New routes to pass through cultural capital
By Viktar Korbut
A new dome has been installed on the Radziwill Palace’s Observation Tower. It’s impossible to dispute that the former dome (resembling an onion in shape) was mismatched to the building.
Baroque age tower
In November 2004, the Baroque-style dome was replaced with an ‘onion’ (in Renaissance style). It was inspired by an early 17th century engraving by artist Tomasz Makowski — from 400 years ago. However, historians have been keen to restore the tower to its initial appearance. “Foreign experts insisted that we return the previous ‘top’ to the tower, as the palace is on the UNESCO World Heritage List,” explains the scientific head of restoration works, Sergey Drushchits. The final decision was adopted by the Belarusian Republican Scientific-Methodological Council for Issues of Historical-Cultural Legacy at the Culture Ministry.
At present, the Observation Tower appears as it does on the 100,000 Rouble banknote (which shows a reproduction of Napoleon Orda’s 19th century engraving of the Radziwills’ residence). Actually, attentive observers believe that the present dome is larger than that existing before 2004. However, Sergey Klimov — the Director of the Nesvizh Historical-Cultural Museum-Reserve — guarantees, “All authentic proportions have been met.”
“The whole ensemble must be in Baroque style,” stresses Elzbieta Radziwill, the last representative of the famous family — who lived in the palace until 1939. She also wishes to see the tower restored to its original form.
In June, Nesvizh Palace will officially open after major restoration. It will be a landmark event for the city, which is the cultural capital of Belarus this year. Culture Minister Pavel Latushko notes that the site has been undergoing reconstruction since 1998. Already, tourists have access to most of the restored halls. In 2012, the venue is to host over 50 events, including traditional operatic evenings.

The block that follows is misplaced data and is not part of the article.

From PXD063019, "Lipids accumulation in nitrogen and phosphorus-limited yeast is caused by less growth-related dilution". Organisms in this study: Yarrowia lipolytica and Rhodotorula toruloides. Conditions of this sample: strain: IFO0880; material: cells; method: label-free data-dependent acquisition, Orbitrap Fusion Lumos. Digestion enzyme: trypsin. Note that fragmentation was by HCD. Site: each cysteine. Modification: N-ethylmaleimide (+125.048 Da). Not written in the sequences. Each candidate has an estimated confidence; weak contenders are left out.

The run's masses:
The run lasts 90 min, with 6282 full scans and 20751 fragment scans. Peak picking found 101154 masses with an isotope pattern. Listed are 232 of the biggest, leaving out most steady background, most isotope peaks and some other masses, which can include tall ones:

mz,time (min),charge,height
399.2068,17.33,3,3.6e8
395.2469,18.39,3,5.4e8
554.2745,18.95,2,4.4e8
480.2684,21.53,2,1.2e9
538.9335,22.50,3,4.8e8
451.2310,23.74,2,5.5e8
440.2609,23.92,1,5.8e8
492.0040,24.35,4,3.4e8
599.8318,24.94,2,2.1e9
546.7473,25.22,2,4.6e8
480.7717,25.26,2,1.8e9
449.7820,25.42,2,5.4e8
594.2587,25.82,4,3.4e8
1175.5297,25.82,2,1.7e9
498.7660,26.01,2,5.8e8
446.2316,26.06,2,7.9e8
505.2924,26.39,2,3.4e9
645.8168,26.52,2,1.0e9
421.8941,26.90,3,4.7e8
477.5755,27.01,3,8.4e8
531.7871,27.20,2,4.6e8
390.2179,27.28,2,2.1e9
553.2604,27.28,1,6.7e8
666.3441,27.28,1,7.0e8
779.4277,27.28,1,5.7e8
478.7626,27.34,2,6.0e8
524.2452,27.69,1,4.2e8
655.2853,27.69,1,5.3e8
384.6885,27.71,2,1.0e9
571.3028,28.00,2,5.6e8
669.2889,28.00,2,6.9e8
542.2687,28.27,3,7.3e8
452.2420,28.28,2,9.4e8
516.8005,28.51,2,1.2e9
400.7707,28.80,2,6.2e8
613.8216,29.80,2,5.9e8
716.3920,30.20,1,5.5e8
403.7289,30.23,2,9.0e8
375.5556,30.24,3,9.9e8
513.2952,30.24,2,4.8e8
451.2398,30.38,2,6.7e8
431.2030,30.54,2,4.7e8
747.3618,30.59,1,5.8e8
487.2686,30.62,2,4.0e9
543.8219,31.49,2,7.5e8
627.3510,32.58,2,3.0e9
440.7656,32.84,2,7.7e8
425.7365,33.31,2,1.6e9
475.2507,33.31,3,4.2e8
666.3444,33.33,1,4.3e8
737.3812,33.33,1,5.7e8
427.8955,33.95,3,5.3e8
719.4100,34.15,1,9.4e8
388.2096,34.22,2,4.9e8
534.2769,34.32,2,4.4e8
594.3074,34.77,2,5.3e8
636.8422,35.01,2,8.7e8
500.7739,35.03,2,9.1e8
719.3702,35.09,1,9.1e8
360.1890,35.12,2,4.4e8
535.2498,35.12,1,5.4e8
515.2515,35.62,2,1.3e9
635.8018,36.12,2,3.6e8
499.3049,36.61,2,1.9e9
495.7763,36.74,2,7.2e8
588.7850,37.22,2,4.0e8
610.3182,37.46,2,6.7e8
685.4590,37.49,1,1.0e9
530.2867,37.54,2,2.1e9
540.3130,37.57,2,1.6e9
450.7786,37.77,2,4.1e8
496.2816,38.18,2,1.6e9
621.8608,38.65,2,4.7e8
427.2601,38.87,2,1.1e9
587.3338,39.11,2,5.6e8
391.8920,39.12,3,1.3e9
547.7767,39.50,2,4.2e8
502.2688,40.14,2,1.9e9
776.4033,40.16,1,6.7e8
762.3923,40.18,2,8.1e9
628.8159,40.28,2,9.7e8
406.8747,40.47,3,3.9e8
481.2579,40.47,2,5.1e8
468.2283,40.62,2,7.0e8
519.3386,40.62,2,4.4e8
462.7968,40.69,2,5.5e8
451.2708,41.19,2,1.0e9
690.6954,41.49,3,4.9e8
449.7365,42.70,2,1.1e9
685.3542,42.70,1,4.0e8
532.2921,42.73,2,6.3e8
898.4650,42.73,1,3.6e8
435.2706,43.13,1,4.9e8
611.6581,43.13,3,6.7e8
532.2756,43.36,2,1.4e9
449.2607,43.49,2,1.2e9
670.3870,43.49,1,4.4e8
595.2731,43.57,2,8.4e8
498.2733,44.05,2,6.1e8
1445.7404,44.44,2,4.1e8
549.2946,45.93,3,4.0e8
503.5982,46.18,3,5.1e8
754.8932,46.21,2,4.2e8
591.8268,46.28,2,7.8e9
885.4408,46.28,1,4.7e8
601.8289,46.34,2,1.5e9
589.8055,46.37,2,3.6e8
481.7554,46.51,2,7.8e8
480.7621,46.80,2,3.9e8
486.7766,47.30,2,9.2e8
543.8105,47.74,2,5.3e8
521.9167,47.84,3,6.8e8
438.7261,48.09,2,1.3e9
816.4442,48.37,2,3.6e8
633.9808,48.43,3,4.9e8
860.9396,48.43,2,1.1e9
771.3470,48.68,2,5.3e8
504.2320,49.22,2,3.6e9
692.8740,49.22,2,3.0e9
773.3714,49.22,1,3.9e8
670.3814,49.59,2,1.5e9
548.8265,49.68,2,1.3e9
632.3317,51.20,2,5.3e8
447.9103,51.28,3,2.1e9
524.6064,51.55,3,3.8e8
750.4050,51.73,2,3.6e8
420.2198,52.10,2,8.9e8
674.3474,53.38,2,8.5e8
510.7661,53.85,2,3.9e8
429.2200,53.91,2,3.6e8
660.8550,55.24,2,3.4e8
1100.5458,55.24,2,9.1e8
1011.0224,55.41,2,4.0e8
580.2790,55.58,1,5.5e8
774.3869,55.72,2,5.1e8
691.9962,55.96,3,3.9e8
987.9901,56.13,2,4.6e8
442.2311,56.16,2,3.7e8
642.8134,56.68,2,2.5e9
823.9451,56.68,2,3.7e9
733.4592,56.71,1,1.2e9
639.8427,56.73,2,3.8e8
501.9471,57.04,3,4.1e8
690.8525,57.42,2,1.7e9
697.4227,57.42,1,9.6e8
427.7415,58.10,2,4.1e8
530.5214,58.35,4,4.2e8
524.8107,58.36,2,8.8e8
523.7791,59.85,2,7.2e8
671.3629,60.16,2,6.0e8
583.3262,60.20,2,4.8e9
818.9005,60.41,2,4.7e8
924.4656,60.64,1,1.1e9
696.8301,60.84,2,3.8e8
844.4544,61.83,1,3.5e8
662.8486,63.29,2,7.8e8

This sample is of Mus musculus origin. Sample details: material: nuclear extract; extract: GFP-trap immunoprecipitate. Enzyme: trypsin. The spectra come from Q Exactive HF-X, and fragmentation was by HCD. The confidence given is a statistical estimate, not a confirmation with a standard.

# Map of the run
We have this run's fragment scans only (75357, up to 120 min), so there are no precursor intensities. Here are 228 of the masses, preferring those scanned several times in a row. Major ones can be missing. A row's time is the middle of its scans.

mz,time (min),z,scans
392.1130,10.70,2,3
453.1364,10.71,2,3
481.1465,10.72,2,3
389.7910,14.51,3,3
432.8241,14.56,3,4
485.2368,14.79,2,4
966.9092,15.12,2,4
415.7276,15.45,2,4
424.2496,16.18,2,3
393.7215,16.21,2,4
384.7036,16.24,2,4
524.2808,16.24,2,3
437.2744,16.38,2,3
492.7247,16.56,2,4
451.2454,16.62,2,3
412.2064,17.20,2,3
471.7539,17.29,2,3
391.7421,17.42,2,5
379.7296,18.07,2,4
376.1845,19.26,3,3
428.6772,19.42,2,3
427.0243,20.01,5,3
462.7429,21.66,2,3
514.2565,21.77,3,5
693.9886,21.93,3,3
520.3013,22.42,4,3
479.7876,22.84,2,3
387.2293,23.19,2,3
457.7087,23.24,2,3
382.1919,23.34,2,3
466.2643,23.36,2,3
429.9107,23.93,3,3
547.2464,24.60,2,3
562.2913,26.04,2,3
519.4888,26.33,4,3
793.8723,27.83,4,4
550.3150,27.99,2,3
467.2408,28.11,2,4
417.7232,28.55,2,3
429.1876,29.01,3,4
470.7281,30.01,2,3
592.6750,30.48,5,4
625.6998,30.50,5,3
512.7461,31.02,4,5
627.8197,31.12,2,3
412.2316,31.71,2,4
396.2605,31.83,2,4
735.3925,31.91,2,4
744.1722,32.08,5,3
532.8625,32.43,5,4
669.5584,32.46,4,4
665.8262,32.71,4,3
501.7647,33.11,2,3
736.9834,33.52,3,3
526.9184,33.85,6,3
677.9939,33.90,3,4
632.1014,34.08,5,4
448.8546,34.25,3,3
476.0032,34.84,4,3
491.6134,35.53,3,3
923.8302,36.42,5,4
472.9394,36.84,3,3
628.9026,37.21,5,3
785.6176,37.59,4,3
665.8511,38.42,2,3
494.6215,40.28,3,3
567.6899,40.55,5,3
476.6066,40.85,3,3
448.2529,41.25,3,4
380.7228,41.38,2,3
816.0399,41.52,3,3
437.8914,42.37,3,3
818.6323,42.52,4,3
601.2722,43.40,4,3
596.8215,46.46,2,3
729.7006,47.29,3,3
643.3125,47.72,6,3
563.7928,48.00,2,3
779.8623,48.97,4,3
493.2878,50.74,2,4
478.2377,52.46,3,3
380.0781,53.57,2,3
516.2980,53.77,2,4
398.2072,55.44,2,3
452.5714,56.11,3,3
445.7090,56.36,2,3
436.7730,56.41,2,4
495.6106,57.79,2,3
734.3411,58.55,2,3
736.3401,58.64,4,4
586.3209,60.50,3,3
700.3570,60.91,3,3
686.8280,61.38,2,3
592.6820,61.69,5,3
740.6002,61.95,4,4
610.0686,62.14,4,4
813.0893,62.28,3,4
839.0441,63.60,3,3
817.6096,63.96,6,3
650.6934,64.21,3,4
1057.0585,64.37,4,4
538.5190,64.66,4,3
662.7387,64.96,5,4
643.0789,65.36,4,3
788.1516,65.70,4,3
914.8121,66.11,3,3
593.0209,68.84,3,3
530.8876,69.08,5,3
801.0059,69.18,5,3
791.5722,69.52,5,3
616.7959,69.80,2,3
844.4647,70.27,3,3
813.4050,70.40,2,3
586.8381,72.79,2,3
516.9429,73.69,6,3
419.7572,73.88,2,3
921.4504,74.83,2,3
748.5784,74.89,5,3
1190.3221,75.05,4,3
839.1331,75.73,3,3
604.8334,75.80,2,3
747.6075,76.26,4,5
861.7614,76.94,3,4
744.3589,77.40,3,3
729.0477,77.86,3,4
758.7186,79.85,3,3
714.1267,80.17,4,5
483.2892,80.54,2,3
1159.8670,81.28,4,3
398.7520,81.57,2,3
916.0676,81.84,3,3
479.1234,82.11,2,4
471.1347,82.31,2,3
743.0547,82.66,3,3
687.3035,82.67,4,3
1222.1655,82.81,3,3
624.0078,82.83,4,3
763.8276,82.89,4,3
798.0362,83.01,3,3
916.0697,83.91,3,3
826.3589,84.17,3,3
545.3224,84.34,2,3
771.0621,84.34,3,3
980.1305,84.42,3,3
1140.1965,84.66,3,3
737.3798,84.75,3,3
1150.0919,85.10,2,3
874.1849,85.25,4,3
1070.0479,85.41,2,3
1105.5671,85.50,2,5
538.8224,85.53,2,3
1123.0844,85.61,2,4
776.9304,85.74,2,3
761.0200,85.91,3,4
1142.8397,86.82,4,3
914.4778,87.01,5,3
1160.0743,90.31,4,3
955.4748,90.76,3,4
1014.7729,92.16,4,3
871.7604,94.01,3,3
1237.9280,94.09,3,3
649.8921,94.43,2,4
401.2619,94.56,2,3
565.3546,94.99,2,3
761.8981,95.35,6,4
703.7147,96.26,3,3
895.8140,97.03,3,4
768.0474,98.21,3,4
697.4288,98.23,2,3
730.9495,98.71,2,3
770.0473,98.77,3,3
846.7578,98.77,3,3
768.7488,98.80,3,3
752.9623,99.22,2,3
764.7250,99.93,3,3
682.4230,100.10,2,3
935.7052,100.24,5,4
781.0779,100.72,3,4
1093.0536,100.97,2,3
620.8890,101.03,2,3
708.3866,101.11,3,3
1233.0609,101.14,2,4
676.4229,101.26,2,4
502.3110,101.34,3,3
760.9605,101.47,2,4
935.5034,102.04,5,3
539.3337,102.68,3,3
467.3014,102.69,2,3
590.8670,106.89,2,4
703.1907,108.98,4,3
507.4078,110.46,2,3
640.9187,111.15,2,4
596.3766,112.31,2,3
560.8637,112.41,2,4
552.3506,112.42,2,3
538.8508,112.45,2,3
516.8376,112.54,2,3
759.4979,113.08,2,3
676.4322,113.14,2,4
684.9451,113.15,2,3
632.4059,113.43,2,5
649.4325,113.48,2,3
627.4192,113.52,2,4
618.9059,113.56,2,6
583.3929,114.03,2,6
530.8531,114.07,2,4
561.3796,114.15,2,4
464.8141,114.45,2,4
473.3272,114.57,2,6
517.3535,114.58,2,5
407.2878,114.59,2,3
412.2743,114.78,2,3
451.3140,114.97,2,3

200 reasons to visit
2012 has been proclaimed the Year of Cultural Tourism by the Ministry for Sports and Tourism. Several new tour routes are to be launched, with Mir, Nesvizh, Polotsk (celebrating its 1150th birthday), Vitebsk (where Marc Chagall was born and the Slavonic Bazaar is held annually) and towns connected with the life and artistry of famous Belarusian classical writers Yakub Kolas and Yanka Kupala receiving particular attention. Already over 80 information posters are on show along the road from Minsk to Mir and Nesvizh.
Over 200 tourist events are planned for Belarus this year — in line with the National Tourism Agency’s calendar of events. The Head of its Marketing and Tourist-Information Centre, Vladimir Yankovenko, tells us that traditional folk holidays such as Kupalie and Kolyady are included, as are festivals celebrating Belarus’ culinary expertise and its history of knights’ combat
Visiting folk villages
In coming years, new tourist complexes are to open in the Republic. The Chairman of the Myadel District Executive Committee, Alexander Danilenko, tells us that a folk village is being built in the village of Nanosy, to be ready by 2013. It will showcase unique Belarusian traditions and rural lifestyle, including the houses of a fisherman and hunter.
In addition, abandoned villages in the Kopyl and Rossony districts are to become tourist sites. Many are in picturesque locations, not far from lakes, rivers and forests, so are sure to prove popular with tourists.
At the Rest-2012 International Tourist Exhibition (recently held in Minsk), the Deputy Minister for Sports and Tourism, Cheslav Shulga, stated that Belarus and Russia hope to realise joint tourist projects this year. He noted, “Trans-border routes have been launched: ‘Along the Paths of 1812 War Battles’ and ‘To the Roots of Rus’.” The former is to show major battle sites against the Napoleonic army in Belarus and Russia, while the latter passes through Pskov, Smolensk, Polotsk and Vitebsk, aiming to attract pilgrims and lovers of history and culture.